Breaking Into the Literary Fiction Market
The path to publication for unpublished writers of literary fiction can be different than for commercial fiction. Christine Sneed, one of Chicago’s foremost literary authors and creative writing lecturers, delivers an in-depth lecture on how to submit literary works to periodicals, how to find an agent, and how to approach an independent press.
Christine Sneed is the author of the novels Paris, He Said and Little Known Facts, as well as the story collections Portraits of a Few of the People I've Made Cry and The Virginity of Famous Men.
She has been published in The Best American Short Stories, O. Henry Prize Stories, New Stories from the Midwest, New York Times, Chicago Tribune, New England Review, and a number of other periodicals. Her books have received AWP’s Grace Paley Prize in Short Fiction, Ploughshares' Zacharis prize, the Society of Midland Authors Award, the Chicago Public Library’s 21st Century Award, Book of the Year from the Chicago Writers Association.
Sneed is the director of MA/MFA creative writing program at Northwestern University and she’s on the fiction faculty of the Regis University low-residency MFA program.
*Christine will accept up to four manuscripts for critique. Please see manuscript guidelines for details.
Registration and Socializing 9:00AM-9:30 PM
Using Mystery Tools for Any Story
Special Evening Event
URGENT: Venue Change!
The mystery genre is vast and varied, but mystery authors do rely on a few specialized tools to tell suspenseful, well-plotted stories. Lori Rader Day, a multiple-award-winning mystery writer, reveals those tools in a talk about character, setting, plot, suspense, conflict, story structure and more as seen through the lens of solving a mystery—information that can add energy, intrigue, and reader satisfaction to any story.
Lori Rader-Day is the author of The Black Hour, which won the 2015 Anthony Award for Best First Novel, the Lovey Award for Best First Novel, the Killer Nashville Silver Falchion for Best First Novel/Mystery & Thriller, and the Illinois Woman's Press Association Mate E. Palmer Award for Fiction. It was a finalist in four other awards competitions. Her second novel, Little Pretty Things, won the 2016 Mary Higgins Clark Award and is nominated for the Anthony Award for Best Paperback Original. Lori’s short fiction has appeared in Ellery Queen Mystery Magazine, Time Out Chicago, Good Housekeeping, and others. She lives in Chicago, where she teaches mystery writing at StoryStudio Chicago and is the president of the Mystery Writers of America Midwest Chapter.
Lori Rader Day will critique manuscripts. Please see manuscript guidelines.
Special Evening Event:
Kenilworth Assembly Hall
410 Kenilworth Avenue, Kenilworth, Illinois
Setting & Description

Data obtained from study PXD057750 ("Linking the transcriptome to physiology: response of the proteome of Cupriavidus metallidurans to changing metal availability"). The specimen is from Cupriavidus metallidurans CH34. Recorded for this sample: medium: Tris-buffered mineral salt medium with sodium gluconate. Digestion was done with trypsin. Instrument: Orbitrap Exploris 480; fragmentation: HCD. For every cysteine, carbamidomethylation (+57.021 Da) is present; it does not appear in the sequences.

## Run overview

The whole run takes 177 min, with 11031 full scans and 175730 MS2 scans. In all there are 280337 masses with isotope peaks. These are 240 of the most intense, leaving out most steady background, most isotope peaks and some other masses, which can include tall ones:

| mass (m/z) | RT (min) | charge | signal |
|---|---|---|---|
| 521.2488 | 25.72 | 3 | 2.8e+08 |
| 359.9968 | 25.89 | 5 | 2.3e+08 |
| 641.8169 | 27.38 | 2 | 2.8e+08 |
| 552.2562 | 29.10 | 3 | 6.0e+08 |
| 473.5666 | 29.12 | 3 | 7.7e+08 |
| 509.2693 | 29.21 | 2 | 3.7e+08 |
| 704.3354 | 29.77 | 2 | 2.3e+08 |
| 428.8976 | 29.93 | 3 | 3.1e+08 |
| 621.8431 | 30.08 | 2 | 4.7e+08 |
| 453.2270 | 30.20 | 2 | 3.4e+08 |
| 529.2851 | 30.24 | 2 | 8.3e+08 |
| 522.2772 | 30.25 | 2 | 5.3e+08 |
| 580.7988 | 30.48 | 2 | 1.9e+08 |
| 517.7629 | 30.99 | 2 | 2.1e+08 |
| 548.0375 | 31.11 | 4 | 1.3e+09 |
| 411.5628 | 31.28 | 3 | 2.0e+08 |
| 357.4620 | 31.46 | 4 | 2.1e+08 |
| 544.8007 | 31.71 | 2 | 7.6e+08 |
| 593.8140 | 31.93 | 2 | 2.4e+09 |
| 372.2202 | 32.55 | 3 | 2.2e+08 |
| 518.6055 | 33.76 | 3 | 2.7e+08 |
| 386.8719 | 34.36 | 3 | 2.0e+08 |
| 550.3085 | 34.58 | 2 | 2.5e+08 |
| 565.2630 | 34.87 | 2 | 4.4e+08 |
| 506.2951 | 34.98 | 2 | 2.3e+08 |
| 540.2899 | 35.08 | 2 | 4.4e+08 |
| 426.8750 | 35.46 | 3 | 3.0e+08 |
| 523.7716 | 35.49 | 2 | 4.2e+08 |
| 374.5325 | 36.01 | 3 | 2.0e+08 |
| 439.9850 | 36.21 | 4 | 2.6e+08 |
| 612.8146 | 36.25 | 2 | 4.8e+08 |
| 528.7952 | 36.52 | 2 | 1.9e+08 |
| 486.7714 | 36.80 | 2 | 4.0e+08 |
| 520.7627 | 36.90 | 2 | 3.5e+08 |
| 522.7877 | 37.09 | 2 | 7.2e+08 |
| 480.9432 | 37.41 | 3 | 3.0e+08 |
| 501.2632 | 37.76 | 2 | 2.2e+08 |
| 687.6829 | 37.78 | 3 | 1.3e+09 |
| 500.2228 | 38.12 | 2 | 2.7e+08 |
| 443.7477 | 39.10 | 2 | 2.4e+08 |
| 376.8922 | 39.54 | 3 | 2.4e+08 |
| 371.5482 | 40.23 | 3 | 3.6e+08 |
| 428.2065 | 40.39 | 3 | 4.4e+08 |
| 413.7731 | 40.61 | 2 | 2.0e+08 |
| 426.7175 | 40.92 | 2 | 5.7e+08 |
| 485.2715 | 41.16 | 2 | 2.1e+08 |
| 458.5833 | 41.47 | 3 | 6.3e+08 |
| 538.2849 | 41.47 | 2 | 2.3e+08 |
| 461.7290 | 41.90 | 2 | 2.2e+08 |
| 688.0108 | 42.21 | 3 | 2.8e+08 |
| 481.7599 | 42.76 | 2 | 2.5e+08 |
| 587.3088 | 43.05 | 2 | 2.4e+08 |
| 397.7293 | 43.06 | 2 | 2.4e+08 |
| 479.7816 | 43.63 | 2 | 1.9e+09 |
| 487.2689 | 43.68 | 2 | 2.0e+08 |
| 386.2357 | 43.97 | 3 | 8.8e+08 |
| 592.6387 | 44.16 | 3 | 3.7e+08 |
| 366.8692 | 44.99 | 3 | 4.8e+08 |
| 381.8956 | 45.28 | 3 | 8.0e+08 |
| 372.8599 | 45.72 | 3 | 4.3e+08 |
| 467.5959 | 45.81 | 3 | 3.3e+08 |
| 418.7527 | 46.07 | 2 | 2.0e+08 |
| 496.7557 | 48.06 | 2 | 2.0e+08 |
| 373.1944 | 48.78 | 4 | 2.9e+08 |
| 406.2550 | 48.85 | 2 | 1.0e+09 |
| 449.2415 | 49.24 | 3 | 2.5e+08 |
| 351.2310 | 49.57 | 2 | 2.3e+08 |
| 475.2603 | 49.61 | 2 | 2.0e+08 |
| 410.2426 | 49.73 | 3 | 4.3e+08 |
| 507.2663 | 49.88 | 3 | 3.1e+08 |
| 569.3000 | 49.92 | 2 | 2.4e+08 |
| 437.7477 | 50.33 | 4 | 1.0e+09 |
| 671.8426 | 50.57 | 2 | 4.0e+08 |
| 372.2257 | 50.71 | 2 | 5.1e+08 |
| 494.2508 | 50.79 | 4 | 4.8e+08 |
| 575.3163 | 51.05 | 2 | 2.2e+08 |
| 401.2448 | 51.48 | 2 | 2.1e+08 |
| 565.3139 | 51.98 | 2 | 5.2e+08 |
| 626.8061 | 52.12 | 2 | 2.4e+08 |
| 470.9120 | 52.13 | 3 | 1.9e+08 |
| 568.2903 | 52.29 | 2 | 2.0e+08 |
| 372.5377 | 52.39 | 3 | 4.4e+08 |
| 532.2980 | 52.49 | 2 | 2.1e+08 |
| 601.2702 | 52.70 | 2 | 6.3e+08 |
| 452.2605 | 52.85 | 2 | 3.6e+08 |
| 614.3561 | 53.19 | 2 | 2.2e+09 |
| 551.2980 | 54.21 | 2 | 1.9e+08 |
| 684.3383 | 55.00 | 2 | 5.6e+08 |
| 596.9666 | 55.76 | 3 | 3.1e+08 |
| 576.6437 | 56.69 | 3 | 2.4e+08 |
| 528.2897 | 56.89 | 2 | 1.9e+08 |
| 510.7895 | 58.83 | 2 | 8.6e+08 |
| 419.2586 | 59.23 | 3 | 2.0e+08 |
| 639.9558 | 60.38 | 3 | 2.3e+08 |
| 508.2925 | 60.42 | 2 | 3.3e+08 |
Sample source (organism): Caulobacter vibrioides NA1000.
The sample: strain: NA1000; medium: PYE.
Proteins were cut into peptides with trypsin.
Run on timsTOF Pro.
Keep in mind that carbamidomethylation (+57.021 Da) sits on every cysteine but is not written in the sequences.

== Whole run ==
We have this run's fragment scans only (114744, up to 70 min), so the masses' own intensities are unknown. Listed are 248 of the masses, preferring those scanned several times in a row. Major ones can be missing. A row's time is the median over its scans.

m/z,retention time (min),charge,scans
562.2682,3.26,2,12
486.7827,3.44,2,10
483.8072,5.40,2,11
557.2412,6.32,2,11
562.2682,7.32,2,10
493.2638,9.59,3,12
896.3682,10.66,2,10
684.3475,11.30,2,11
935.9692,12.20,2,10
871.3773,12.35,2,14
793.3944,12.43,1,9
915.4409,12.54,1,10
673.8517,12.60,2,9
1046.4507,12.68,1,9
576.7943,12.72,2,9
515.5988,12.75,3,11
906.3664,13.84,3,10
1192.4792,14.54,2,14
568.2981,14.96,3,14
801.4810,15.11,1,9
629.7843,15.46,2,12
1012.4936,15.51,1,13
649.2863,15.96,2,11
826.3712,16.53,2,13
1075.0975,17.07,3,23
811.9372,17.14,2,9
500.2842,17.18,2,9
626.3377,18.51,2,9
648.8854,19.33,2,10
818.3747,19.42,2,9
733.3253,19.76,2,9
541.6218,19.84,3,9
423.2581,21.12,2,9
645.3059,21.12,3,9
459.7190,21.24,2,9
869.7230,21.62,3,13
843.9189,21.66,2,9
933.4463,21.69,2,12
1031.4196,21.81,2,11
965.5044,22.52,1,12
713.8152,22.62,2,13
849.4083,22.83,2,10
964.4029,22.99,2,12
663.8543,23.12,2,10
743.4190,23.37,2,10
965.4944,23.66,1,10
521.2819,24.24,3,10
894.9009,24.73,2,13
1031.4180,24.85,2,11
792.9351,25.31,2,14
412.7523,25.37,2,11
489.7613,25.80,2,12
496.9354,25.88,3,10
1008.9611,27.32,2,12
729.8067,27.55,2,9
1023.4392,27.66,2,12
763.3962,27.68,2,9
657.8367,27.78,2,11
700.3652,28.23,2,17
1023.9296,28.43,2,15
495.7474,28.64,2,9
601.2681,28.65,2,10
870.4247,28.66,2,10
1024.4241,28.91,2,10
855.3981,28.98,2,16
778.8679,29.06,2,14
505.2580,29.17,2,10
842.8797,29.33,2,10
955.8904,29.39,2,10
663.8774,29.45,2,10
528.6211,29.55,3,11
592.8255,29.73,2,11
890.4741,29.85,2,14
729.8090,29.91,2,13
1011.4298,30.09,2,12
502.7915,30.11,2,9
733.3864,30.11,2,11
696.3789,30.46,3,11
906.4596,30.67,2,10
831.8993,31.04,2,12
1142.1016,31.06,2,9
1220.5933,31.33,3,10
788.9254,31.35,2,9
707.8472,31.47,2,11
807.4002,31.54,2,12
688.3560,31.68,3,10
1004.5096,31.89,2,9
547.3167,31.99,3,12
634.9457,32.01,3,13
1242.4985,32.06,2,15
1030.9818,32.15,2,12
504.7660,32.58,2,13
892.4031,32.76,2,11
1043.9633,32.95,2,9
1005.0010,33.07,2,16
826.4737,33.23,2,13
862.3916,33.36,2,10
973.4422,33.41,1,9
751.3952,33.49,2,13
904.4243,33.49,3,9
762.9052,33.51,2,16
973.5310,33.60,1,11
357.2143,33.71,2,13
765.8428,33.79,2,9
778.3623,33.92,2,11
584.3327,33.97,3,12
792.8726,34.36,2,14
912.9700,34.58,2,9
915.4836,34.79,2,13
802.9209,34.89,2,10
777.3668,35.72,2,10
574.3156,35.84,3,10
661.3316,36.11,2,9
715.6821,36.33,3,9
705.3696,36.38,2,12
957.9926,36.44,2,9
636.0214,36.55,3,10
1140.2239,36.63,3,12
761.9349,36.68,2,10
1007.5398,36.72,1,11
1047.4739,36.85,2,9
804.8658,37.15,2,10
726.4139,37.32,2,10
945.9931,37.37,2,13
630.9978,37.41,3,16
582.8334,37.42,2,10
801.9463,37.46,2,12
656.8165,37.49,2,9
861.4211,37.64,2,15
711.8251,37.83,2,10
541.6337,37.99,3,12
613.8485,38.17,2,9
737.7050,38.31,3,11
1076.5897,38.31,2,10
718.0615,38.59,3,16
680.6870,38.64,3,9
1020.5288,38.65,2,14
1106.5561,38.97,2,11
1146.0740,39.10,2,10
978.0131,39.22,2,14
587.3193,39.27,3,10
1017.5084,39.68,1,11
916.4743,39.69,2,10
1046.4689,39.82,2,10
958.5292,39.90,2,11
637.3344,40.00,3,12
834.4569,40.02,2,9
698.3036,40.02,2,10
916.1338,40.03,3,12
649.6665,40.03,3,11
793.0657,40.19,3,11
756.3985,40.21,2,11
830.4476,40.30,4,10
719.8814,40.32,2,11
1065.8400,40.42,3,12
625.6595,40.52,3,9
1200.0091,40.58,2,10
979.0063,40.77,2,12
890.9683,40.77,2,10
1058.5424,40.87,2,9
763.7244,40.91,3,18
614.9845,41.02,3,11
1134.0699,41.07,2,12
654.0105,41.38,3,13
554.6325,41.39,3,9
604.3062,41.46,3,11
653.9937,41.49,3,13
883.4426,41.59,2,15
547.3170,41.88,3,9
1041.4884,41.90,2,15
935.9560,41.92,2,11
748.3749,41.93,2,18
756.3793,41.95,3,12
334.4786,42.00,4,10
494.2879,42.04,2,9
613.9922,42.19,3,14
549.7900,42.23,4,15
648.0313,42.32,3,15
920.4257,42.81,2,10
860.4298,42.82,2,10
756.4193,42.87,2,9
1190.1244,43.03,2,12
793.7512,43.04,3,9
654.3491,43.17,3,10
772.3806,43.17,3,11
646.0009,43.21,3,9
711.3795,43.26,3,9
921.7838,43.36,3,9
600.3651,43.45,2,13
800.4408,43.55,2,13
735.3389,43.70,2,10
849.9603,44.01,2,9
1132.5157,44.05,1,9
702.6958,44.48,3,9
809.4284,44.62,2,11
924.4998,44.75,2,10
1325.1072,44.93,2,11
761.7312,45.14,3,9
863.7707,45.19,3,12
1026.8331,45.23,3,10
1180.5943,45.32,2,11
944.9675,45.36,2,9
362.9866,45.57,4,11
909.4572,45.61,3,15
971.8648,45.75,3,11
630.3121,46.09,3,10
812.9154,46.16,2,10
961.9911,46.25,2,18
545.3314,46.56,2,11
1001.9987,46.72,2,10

How does the setting of a story influence the plot, characterization, and tension? Award winning author Abby Geni will provide guidance on creating vivid worlds within your writing: how to craft strong descriptions, how to find the right balance between too little and too much imagery, and how to make sure that your prose has vibrancy and physicality. Includes handouts and exercises.
Abby Geni is the author of The Lightkeepers, winner of the 2016 Barnes and Noble Discover Great New Writers Award for Fiction, and the inaugural Chicago Review of Books Award for Best Fiction, and a Chicago Magazine 2016 Breakout Novel, and The Last Animal (2013), a finalist for the Orion Book Award and a winner of the Friends of American Writers Literary Award. Her stories have won first place in the Glimmer Train Fiction Open and the Chautauqua Contest and have appeared in numerous literary journals and anthologies. Geni is a graduate of the Iowa Writers’ Workshop and a recipient of the Iowa Fellowship. Her website is www.abbygeni.com.
Abby will accept manuscripts. Please see manuscript guidelines.
Registration and Socializing 9:00AM-9:30PM
Making a Scene
Scenes are the building blocks of fiction—and yet while an education in playwriting pays tremendous attention to the architecture of scene, fiction workshops tend to overlook it. We’ll take a playwright’s approach to fiction by learning how to build scenes with a solid arc, scenes that advance every element of the story, scenes that matter. Appropriate for writers working on short stories, novels and scene-driven creative non-fiction.
Rebecca Makkai is the Chicago-based author of the story collection Music for Wartime, as well as the novels The Hundred-Year House (a BookPage “Best Book” of 2014 and winner of the Chicago Writers Association Award) and The Borrower (a Booklist Top Ten Debut). Her short fiction was featured in The Best American Short Stories anthology in 2008, 2009, 2010 and 2011, and appears regularly in publications such as Harper’s, Tin House and Ploughshares, and on public radio’s This American Life and Selected Shorts. The recipient of a 2014 NEA Fellowship, Rebecca has taught at the Tin House Writers' Conference, Northwestern University and the Iowa Writers’ Workshop.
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